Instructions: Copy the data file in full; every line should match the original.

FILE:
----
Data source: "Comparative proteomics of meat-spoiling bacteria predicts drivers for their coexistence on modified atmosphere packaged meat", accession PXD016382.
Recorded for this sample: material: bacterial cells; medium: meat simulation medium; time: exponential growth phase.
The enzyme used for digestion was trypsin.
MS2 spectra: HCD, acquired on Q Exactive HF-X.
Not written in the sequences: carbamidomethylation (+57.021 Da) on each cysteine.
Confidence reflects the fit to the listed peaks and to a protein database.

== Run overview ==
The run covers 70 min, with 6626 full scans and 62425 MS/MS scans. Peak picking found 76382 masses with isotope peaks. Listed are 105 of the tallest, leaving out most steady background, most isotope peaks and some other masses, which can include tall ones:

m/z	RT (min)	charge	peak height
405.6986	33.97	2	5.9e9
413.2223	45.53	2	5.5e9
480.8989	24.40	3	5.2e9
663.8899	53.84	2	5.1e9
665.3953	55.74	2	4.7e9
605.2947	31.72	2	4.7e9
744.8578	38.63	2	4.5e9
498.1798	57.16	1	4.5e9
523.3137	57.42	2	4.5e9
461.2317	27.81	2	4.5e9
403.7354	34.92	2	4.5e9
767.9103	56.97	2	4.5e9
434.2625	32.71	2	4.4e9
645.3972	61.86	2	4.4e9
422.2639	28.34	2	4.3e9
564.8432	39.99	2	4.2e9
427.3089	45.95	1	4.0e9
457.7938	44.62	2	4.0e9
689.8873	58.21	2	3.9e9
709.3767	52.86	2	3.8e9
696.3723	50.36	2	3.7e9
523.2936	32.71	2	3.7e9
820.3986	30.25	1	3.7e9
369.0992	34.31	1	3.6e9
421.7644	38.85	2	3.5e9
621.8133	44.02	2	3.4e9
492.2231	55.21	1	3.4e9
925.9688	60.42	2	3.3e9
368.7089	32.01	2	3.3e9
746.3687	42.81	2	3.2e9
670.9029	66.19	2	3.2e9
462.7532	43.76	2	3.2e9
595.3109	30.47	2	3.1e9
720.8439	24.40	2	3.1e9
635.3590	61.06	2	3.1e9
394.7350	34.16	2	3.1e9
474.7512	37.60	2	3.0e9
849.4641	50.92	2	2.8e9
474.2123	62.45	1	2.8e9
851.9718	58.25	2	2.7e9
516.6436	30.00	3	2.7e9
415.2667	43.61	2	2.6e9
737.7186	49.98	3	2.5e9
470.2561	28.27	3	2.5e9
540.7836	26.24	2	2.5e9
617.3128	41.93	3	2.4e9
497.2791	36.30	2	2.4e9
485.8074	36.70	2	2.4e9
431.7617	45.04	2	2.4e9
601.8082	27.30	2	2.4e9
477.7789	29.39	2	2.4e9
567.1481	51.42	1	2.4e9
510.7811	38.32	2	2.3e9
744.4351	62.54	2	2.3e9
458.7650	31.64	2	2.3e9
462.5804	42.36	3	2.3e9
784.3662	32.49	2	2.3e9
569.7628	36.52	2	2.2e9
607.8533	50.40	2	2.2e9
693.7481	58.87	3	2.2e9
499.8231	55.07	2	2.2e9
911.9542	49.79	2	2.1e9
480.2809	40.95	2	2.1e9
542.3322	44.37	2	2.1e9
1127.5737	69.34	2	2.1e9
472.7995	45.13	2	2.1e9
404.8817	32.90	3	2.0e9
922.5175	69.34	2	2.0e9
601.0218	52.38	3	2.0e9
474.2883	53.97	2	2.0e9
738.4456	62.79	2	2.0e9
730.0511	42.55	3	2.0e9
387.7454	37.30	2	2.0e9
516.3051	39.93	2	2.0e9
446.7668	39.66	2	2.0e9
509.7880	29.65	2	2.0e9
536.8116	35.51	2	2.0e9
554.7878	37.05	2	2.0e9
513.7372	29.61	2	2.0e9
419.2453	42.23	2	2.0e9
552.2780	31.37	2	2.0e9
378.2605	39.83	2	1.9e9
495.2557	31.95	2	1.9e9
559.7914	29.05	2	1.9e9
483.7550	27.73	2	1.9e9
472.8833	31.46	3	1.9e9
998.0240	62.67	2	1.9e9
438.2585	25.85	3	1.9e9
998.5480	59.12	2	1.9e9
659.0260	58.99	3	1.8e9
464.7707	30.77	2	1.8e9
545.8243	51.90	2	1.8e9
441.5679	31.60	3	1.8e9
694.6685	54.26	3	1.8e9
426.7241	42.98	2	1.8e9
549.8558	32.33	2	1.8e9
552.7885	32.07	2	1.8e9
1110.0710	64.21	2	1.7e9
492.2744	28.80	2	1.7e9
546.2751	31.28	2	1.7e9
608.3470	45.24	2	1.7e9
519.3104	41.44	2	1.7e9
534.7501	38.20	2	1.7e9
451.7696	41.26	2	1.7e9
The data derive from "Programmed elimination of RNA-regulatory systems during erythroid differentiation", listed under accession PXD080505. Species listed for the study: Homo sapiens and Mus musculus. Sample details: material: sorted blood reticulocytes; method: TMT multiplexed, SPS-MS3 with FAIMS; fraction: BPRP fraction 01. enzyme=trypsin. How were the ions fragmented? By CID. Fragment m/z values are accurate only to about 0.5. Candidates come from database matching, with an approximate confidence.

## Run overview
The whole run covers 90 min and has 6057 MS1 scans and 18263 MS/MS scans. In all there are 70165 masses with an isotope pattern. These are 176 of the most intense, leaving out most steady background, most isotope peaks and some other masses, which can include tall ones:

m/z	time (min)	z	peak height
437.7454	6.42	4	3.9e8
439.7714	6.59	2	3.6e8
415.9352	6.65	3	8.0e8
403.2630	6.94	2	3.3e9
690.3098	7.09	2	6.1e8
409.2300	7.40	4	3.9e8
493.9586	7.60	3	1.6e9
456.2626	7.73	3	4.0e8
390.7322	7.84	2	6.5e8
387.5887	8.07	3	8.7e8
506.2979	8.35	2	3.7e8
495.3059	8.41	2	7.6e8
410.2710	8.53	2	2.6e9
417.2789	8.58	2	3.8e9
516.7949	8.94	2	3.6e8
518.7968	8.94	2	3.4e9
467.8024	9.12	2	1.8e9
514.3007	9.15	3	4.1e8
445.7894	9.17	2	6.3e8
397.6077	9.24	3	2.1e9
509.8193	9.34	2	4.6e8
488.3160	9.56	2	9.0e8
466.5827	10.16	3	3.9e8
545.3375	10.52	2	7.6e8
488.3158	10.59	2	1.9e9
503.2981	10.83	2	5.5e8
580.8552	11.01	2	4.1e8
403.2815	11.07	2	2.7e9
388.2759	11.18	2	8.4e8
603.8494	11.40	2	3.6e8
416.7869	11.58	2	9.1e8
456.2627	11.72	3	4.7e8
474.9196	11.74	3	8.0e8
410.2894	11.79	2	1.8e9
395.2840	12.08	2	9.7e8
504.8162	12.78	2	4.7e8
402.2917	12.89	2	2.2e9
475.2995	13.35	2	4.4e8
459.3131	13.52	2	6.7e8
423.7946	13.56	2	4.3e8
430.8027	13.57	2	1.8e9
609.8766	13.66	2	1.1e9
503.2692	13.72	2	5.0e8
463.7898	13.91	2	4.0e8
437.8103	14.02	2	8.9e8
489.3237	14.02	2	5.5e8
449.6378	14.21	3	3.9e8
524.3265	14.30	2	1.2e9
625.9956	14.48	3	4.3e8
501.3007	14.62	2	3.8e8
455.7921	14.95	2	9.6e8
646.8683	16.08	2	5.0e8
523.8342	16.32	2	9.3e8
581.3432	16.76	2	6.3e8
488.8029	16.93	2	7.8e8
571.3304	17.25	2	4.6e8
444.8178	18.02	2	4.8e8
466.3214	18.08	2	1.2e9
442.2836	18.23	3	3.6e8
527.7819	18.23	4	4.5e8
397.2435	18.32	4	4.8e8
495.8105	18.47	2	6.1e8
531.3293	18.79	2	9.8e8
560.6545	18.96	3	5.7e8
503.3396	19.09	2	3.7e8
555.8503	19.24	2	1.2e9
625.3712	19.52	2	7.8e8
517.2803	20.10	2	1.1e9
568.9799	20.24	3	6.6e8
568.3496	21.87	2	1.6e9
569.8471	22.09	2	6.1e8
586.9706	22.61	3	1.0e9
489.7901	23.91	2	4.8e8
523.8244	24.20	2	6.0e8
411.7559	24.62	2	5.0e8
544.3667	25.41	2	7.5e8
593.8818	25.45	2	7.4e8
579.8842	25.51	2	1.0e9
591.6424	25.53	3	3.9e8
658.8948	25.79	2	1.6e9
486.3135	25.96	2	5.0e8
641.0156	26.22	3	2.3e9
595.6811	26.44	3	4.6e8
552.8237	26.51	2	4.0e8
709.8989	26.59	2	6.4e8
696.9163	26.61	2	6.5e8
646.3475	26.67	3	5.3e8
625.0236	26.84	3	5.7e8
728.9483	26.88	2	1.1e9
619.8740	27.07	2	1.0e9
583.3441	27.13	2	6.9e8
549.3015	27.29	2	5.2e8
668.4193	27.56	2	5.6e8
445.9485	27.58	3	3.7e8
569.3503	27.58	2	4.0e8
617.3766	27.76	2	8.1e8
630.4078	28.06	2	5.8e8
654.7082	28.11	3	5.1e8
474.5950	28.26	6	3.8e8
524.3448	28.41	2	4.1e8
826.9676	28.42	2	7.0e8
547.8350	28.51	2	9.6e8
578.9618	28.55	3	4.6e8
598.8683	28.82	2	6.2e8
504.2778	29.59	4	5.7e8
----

Data source: "Comparative proteomics of meat-spoiling bacteria predicts drivers for their coexistence on modified atmosphere packaged meat", accession PXD016382.
Recorded for this sample: material: bacterial cells; medium: meat simulation medium; time: exponential growth phase.
The enzyme used for digestion was trypsin.
MS2 spectra: HCD, acquired on Q Exactive HF-X.
Not written in the sequences: carbamidomethylation (+57.021 Da) on each cysteine.
Confidence reflects the fit to the listed peaks and to a protein database.

== Run overview ==
The run covers 70 min, with 6626 full scans and 62425 MS/MS scans. Peak picking found 76382 masses with isotope peaks. Listed are 105 of the tallest, leaving out most steady background, most isotope peaks and some other masses, which can include tall ones:

m/z	RT (min)	charge	peak height
405.6986	33.97	2	5.9e9
413.2223	45.53	2	5.5e9
480.8989	24.40	3	5.2e9
663.8899	53.84	2	5.1e9
665.3953	55.74	2	4.7e9
605.2947	31.72	2	4.7e9
744.8578	38.63	2	4.5e9
498.1798	57.16	1	4.5e9
523.3137	57.42	2	4.5e9
461.2317	27.81	2	4.5e9
403.7354	34.92	2	4.5e9
767.9103	56.97	2	4.5e9
434.2625	32.71	2	4.4e9
645.3972	61.86	2	4.4e9
422.2639	28.34	2	4.3e9
564.8432	39.99	2	4.2e9
427.3089	45.95	1	4.0e9
457.7938	44.62	2	4.0e9
689.8873	58.21	2	3.9e9
709.3767	52.86	2	3.8e9
696.3723	50.36	2	3.7e9
523.2936	32.71	2	3.7e9
820.3986	30.25	1	3.7e9
369.0992	34.31	1	3.6e9
421.7644	38.85	2	3.5e9
621.8133	44.02	2	3.4e9
492.2231	55.21	1	3.4e9
925.9688	60.42	2	3.3e9
368.7089	32.01	2	3.3e9
746.3687	42.81	2	3.2e9
670.9029	66.19	2	3.2e9
462.7532	43.76	2	3.2e9
595.3109	30.47	2	3.1e9
720.8439	24.40	2	3.1e9
635.3590	61.06	2	3.1e9
394.7350	34.16	2	3.1e9
474.7512	37.60	2	3.0e9
849.4641	50.92	2	2.8e9
474.2123	62.45	1	2.8e9
851.9718	58.25	2	2.7e9
516.6436	30.00	3	2.7e9
415.2667	43.61	2	2.6e9
737.7186	49.98	3	2.5e9
470.2561	28.27	3	2.5e9
540.7836	26.24	2	2.5e9
617.3128	41.93	3	2.4e9
497.2791	36.30	2	2.4e9
485.8074	36.70	2	2.4e9
431.7617	45.04	2	2.4e9
601.8082	27.30	2	2.4e9
477.7789	29.39	2	2.4e9
567.1481	51.42	1	2.4e9
510.7811	38.32	2	2.3e9
744.4351	62.54	2	2.3e9
458.7650	31.64	2	2.3e9
462.5804	42.36	3	2.3e9
784.3662	32.49	2	2.3e9
569.7628	36.52	2	2.2e9
607.8533	50.40	2	2.2e9
693.7481	58.87	3	2.2e9
499.8231	55.07	2	2.2e9
911.9542	49.79	2	2.1e9
480.2809	40.95	2	2.1e9
542.3322	44.37	2	2.1e9
1127.5737	69.34	2	2.1e9
472.7995	45.13	2	2.1e9
404.8817	32.90	3	2.0e9
922.5175	69.34	2	2.0e9
601.0218	52.38	3	2.0e9
474.2883	53.97	2	2.0e9
738.4456	62.79	2	2.0e9
730.0511	42.55	3	2.0e9
387.7454	37.30	2	2.0e9
516.3051	39.93	2	2.0e9
446.7668	39.66	2	2.0e9
509.7880	29.65	2	2.0e9
536.8116	35.51	2	2.0e9
554.7878	37.05	2	2.0e9
513.7372	29.61	2	2.0e9
419.2453	42.23	2	2.0e9
552.2780	31.37	2	2.0e9
378.2605	39.83	2	1.9e9
495.2557	31.95	2	1.9e9
559.7914	29.05	2	1.9e9
483.7550	27.73	2	1.9e9
472.8833	31.46	3	1.9e9
998.0240	62.67	2	1.9e9
438.2585	25.85	3	1.9e9
998.5480	59.12	2	1.9e9
659.0260	58.99	3	1.8e9
464.7707	30.77	2	1.8e9
545.8243	51.90	2	1.8e9
441.5679	31.60	3	1.8e9
694.6685	54.26	3	1.8e9
426.7241	42.98	2	1.8e9
549.8558	32.33	2	1.8e9
552.7885	32.07	2	1.8e9
1110.0710	64.21	2	1.7e9
492.2744	28.80	2	1.7e9
546.2751	31.28	2	1.7e9
608.3470	45.24	2	1.7e9
519.3104	41.44	2	1.7e9
534.7501	38.20	2	1.7e9
451.7696	41.26	2	1.7e9
The data derive from "Programmed elimination of RNA-regulatory systems during erythroid differentiation", listed under accession PXD080505. Species listed for the study: Homo sapiens and Mus musculus. Sample details: material: sorted blood reticulocytes; method: TMT multiplexed, SPS-MS3 with FAIMS; fraction: BPRP fraction 01. enzyme=trypsin. How were the ions fragmented? By CID. Fragment m/z values are accurate only to about 0.5. Candidates come from database matching, with an approximate confidence.

## Run overview
The whole run covers 90 min and has 6057 MS1 scans and 18263 MS/MS scans. In all there are 70165 masses with an isotope pattern. These are 176 of the most intense, leaving out most steady background, most isotope peaks and some other masses, which can include tall ones:

m/z	time (min)	z	peak height
437.7454	6.42	4	3.9e8
439.7714	6.59	2	3.6e8
415.9352	6.65	3	8.0e8
403.2630	6.94	2	3.3e9
690.3098	7.09	2	6.1e8
409.2300	7.40	4	3.9e8
493.9586	7.60	3	1.6e9
456.2626	7.73	3	4.0e8
390.7322	7.84	2	6.5e8
387.5887	8.07	3	8.7e8
506.2979	8.35	2	3.7e8
495.3059	8.41	2	7.6e8
410.2710	8.53	2	2.6e9
417.2789	8.58	2	3.8e9
516.7949	8.94	2	3.6e8
518.7968	8.94	2	3.4e9
467.8024	9.12	2	1.8e9
514.3007	9.15	3	4.1e8
445.7894	9.17	2	6.3e8
397.6077	9.24	3	2.1e9
509.8193	9.34	2	4.6e8
488.3160	9.56	2	9.0e8
466.5827	10.16	3	3.9e8
545.3375	10.52	2	7.6e8
488.3158	10.59	2	1.9e9
503.2981	10.83	2	5.5e8
580.8552	11.01	2	4.1e8
403.2815	11.07	2	2.7e9
388.2759	11.18	2	8.4e8
603.8494	11.40	2	3.6e8
416.7869	11.58	2	9.1e8
456.2627	11.72	3	4.7e8
474.9196	11.74	3	8.0e8
410.2894	11.79	2	1.8e9
395.2840	12.08	2	9.7e8
504.8162	12.78	2	4.7e8
402.2917	12.89	2	2.2e9
475.2995	13.35	2	4.4e8
459.3131	13.52	2	6.7e8
423.7946	13.56	2	4.3e8
430.8027	13.57	2	1.8e9
609.8766	13.66	2	1.1e9
503.2692	13.72	2	5.0e8
463.7898	13.91	2	4.0e8
437.8103	14.02	2	8.9e8
489.3237	14.02	2	5.5e8
449.6378	14.21	3	3.9e8
524.3265	14.30	2	1.2e9
625.9956	14.48	3	4.3e8
501.3007	14.62	2	3.8e8
455.7921	14.95	2	9.6e8
646.8683	16.08	2	5.0e8
523.8342	16.32	2	9.3e8
581.3432	16.76	2	6.3e8
488.8029	16.93	2	7.8e8
571.3304	17.25	2	4.6e8
444.8178	18.02	2	4.8e8
466.3214	18.08	2	1.2e9
442.2836	18.23	3	3.6e8
527.7819	18.23	4	4.5e8
397.2435	18.32	4	4.8e8
495.8105	18.47	2	6.1e8
531.3293	18.79	2	9.8e8
560.6545	18.96	3	5.7e8
503.3396	19.09	2	3.7e8
555.8503	19.24	2	1.2e9
625.3712	19.52	2	7.8e8
517.2803	20.10	2	1.1e9
568.9799	20.24	3	6.6e8
568.3496	21.87	2	1.6e9
569.8471	22.09	2	6.1e8
586.9706	22.61	3	1.0e9
489.7901	23.91	2	4.8e8
523.8244	24.20	2	6.0e8
411.7559	24.62	2	5.0e8
544.3667	25.41	2	7.5e8
593.8818	25.45	2	7.4e8
579.8842	25.51	2	1.0e9
591.6424	25.53	3	3.9e8
658.8948	25.79	2	1.6e9
486.3135	25.96	2	5.0e8
641.0156	26.22	3	2.3e9
595.6811	26.44	3	4.6e8
552.8237	26.51	2	4.0e8
709.8989	26.59	2	6.4e8
696.9163	26.61	2	6.5e8
646.3475	26.67	3	5.3e8
625.0236	26.84	3	5.7e8
728.9483	26.88	2	1.1e9
619.8740	27.07	2	1.0e9
583.3441	27.13	2	6.9e8
549.3015	27.29	2	5.2e8
668.4193	27.56	2	5.6e8
445.9485	27.58	3	3.7e8
569.3503	27.58	2	4.0e8
617.3766	27.76	2	8.1e8
630.4078	28.06	2	5.8e8
654.7082	28.11	3	5.1e8
474.5950	28.26	6	3.8e8
524.3448	28.41	2	4.1e8
826.9676	28.42	2	7.0e8
547.8350	28.51	2	9.6e8
578.9618	28.55	3	4.6e8
598.8683	28.82	2	6.2e8
504.2778	29.59	4	5.7e8